UNT experts available to comment on State of the Union address
During his final State of the Union address on Monday (Jan. 28), President Bush will alternate between discussing a just-approved plan to pump about $150 billion into the economy this year and speaking about the apparent success of the surge in Iraq, says a University of North Texas assistant professor of political science.
Dr. Matthew Eshbaugh-Soha, who teaches a course on the presidency and researches presidential television addresses and other presidential speeches, says Bush will first formally announce the economic stimulus package that he and Congress agreed upon earlier this week in an attempt to stave off the first U.S. recession in seven years. Americans who file taxes will receive one-time tax rebates of $600 to $1,200 that are intended to be spent and jumpstart the economy.
Eshbaugh-Soha says Bush "will provide the general details for the average American and probably speak of bipartisanship and how Congress and the president can work together in the best interests of the American people."
"Presidents love to speak about bipartisanship when they can," he says.
Second, he says, Bush "will speak at length about Iraq."
"He will surely talk about more specific successes, as he claims credit for the apparent improvement in the situation on the ground due in part -- most agree -- to his policy -- the surge," Eshbaugh-Soha says. "The question is whether he will address the numerous benchmarks that have not been met by the Iraqi government. This may well be the focus of some of the commentary or even the Democratic response."
The Democratic response, he adds, may also criticize the president for getting the U.S. into a possible recession, "whether or not this recession is attributable to the president's policies."
"Naturally, there will also be a laundry list of numerous other policies, stated in brief. He is unlikely to mention the presidential race, except in general terms and in passing," he says. "It will be interesting to hear how he sums up the state of the union. Bill Clinton often claimed, ‘The State of the Union is strong.' What will Bush's message be in the face of economic recession?"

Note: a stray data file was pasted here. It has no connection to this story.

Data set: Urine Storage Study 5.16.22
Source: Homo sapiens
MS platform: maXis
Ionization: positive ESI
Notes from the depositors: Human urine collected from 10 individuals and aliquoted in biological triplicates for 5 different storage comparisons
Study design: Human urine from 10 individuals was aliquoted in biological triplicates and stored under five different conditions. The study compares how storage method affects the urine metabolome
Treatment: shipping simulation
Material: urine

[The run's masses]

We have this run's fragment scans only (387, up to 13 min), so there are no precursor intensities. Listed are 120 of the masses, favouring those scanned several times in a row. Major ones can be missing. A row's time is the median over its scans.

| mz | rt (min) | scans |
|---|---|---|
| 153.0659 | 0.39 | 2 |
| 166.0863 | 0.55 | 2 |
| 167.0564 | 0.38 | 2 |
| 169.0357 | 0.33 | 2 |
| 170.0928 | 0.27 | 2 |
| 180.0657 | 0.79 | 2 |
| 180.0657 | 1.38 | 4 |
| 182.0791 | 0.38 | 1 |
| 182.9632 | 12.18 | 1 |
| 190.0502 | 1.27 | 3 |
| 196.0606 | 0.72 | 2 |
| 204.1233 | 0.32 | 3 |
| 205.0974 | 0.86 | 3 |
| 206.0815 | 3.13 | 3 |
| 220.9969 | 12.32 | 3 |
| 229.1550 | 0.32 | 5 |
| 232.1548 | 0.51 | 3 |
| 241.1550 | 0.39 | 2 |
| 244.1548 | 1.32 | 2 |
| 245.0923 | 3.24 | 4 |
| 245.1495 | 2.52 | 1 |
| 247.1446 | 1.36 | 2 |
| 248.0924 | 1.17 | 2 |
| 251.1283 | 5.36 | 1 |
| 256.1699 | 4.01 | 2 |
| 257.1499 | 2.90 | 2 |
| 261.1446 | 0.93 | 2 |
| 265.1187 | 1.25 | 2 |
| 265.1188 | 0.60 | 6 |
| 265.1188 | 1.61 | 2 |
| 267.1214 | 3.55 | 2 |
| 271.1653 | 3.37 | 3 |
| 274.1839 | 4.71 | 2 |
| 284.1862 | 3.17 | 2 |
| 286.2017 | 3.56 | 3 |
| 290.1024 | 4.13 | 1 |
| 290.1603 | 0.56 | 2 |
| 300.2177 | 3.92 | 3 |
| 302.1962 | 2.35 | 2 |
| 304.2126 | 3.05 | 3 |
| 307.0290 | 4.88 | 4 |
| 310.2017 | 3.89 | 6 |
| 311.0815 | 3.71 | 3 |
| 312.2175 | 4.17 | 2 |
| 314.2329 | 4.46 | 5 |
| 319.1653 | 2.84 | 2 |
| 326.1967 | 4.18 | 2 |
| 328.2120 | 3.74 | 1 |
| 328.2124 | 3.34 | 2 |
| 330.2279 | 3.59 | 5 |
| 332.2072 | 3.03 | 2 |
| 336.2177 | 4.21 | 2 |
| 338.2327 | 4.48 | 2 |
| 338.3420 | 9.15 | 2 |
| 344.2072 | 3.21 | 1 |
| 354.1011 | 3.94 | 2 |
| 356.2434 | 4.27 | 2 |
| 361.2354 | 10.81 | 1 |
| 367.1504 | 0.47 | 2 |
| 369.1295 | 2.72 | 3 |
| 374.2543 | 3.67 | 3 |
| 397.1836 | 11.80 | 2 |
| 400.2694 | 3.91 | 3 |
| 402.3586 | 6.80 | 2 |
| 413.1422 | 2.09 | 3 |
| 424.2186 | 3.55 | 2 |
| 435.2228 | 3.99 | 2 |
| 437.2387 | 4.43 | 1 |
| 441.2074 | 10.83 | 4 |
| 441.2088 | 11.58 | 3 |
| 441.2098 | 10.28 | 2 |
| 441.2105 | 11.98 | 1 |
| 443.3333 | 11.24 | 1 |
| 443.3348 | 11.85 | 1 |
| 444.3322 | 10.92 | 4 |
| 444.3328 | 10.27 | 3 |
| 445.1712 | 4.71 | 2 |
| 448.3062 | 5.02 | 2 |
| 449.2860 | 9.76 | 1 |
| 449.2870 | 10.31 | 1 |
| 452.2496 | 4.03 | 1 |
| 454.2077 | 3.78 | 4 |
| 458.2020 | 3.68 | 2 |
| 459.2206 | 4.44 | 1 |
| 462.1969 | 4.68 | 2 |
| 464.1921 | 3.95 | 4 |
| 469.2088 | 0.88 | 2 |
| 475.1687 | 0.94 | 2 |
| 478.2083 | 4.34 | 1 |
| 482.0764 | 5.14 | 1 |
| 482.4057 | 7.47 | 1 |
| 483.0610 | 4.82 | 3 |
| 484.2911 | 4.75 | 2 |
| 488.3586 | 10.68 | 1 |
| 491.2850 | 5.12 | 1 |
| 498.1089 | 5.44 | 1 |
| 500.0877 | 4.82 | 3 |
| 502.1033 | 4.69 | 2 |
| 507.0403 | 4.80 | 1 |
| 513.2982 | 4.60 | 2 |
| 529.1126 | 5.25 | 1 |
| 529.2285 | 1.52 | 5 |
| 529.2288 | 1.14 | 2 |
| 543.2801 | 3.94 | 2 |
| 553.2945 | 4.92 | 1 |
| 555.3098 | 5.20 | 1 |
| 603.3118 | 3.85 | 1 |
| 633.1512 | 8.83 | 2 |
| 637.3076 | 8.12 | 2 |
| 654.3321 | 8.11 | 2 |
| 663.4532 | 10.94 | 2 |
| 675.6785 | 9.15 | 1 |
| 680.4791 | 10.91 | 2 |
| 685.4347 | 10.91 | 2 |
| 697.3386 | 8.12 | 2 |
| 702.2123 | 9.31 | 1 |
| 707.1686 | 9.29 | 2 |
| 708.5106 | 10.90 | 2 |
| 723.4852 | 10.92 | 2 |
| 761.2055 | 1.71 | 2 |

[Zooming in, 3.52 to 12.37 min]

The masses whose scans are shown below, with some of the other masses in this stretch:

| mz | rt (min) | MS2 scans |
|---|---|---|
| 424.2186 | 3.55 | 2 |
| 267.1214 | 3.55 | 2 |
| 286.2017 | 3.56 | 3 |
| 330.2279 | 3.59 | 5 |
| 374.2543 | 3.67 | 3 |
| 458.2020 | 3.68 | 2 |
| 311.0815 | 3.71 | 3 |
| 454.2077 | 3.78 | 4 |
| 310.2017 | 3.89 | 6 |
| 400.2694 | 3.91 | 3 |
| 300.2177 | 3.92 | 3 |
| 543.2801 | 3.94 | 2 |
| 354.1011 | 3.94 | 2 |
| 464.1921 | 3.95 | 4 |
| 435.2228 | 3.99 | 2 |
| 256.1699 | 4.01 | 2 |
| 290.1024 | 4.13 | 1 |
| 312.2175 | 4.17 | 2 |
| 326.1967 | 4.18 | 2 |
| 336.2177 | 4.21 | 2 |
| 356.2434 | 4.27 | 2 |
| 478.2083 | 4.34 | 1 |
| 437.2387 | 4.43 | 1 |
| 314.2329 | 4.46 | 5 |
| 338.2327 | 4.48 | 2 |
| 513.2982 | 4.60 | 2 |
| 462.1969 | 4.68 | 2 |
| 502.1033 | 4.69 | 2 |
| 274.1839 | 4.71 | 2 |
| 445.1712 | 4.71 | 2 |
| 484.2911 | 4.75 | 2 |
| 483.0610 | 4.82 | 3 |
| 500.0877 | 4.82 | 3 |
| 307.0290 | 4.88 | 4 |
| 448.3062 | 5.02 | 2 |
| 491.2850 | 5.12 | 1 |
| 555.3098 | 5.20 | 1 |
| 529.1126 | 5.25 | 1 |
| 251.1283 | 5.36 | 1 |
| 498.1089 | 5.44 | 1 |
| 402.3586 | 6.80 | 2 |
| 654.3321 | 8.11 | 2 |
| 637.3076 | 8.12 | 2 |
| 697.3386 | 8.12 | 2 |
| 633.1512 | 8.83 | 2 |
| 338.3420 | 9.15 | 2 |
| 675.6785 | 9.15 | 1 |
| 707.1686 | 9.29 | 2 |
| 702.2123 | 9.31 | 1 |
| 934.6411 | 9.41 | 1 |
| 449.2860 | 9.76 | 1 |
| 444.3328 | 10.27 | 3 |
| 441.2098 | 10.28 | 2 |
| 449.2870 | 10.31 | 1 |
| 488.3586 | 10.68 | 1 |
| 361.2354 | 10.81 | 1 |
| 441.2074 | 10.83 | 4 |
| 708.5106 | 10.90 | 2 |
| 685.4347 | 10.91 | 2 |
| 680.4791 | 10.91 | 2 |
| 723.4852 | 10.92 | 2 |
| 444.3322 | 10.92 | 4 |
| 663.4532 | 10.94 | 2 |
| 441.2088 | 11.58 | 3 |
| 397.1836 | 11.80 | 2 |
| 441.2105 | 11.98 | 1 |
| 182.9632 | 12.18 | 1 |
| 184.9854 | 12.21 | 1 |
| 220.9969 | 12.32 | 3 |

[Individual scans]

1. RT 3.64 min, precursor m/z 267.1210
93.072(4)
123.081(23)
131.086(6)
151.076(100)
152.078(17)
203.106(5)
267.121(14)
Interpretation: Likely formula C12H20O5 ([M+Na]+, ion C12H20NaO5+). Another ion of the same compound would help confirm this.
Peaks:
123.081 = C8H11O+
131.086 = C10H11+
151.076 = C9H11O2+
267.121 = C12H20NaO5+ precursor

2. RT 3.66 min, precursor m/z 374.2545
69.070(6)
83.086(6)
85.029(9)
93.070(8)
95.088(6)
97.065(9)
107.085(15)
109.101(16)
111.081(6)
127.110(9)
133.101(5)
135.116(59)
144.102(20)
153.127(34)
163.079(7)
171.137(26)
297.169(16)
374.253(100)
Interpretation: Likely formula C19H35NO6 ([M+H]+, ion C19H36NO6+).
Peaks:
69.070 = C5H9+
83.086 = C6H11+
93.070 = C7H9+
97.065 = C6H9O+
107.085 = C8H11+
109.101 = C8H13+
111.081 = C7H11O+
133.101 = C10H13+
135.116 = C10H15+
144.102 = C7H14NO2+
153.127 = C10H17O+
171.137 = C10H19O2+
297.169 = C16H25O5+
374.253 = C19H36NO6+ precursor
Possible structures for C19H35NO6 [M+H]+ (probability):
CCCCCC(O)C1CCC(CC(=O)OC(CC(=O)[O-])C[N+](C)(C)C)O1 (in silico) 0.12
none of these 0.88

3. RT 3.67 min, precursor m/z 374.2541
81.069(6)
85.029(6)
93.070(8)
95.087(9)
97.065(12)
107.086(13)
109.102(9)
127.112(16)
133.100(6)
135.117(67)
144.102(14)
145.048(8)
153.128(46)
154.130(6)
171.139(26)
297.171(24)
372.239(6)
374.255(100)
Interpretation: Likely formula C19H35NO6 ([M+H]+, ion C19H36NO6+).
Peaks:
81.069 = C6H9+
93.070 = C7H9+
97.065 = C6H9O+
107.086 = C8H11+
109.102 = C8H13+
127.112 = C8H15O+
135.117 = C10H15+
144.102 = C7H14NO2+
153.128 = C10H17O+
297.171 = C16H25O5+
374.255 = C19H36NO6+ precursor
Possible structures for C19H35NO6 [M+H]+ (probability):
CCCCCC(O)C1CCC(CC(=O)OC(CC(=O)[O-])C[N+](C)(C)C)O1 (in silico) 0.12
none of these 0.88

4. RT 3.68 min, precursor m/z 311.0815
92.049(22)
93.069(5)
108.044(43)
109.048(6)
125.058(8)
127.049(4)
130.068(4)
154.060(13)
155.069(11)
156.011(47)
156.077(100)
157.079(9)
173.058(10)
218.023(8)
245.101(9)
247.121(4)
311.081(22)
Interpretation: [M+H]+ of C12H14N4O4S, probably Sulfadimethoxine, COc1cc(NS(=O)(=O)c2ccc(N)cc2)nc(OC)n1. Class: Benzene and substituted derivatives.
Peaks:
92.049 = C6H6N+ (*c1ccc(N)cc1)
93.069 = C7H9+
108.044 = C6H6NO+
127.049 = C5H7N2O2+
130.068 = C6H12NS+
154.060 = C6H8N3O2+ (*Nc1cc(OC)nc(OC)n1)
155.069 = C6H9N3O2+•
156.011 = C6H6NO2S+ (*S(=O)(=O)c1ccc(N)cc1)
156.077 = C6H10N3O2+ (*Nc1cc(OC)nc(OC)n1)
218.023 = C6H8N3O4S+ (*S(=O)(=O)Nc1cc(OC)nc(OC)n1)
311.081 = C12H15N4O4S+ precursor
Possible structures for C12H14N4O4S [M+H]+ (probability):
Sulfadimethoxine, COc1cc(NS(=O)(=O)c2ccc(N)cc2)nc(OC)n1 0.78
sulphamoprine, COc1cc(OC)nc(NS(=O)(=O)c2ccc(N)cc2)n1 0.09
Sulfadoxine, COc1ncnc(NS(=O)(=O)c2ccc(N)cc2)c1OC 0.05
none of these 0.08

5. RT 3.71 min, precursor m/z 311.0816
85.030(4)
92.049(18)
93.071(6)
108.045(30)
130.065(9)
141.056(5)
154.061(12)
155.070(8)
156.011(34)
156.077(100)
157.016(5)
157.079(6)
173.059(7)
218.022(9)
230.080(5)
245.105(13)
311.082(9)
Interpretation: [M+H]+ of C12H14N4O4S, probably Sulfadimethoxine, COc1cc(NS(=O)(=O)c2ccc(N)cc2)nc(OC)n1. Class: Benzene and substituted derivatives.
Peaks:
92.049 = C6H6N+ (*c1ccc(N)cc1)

Eshbaugh-Soha has published research in the "American Journal of Political Science," "Political Research Quarterly," "Presidential Studies Quarterly," "Policy Studies Journal," and "Congress and the Presidency," and has contributed chapters to "Politics in the American States" and "Public Opinion and Polling around the World." He is the author of "The President's Speeches: Beyond ‘Going Public,'" which explores the impact of the president's signals on the adoption and implementation of public policy.
Eshbaugh-Soha may be reached during the day on Monday (Jan. 28) and Tuesday (Jan. 29) at his office, (940) 565-2329. He may also be reached by e-mail at firstname.lastname@example.org.
Dr. Shaun Treat, an assistant professor in the Department of Communication Studies., teaches courses on political rhetoric. He says that in Monday's speech, the president "will be especially mindful of how he would like America to judge his administration's mixed legacy."
"After last year's State of the Union address, the president left a lot of conservatives shaking their heads over Bush's waffling tone on immigration and health care," Treat says.
He points out that because these addresses are frequently used to outline the president's legislative proposals for the upcoming year, Bush's final State of the Union speech will be "a culmination of eight years of his administration's brazen efforts to shape Middle East history as well as an appeal to the American people to ready themselves for the monumental challenges ahead with both Iraq and the recession-prone economy."
"The president will likely address the struggling economy and home mortgage crisis by trumpeting his recent stimulus package proposals, while blaming the Democratic Congress for numerous bills stymied by Bush's veto threats and a Republican minority that has used the filibuster twice as much as any other time in American history," Treat says. "Questionable measures of progress in Iraq are also likely to be touted but, if his past performances are any indication, it is unlikely Bush will acknowledge thorny problems like the civil rights minefield at Guantanamo Bay or any other numerous scandals plaguing his administration."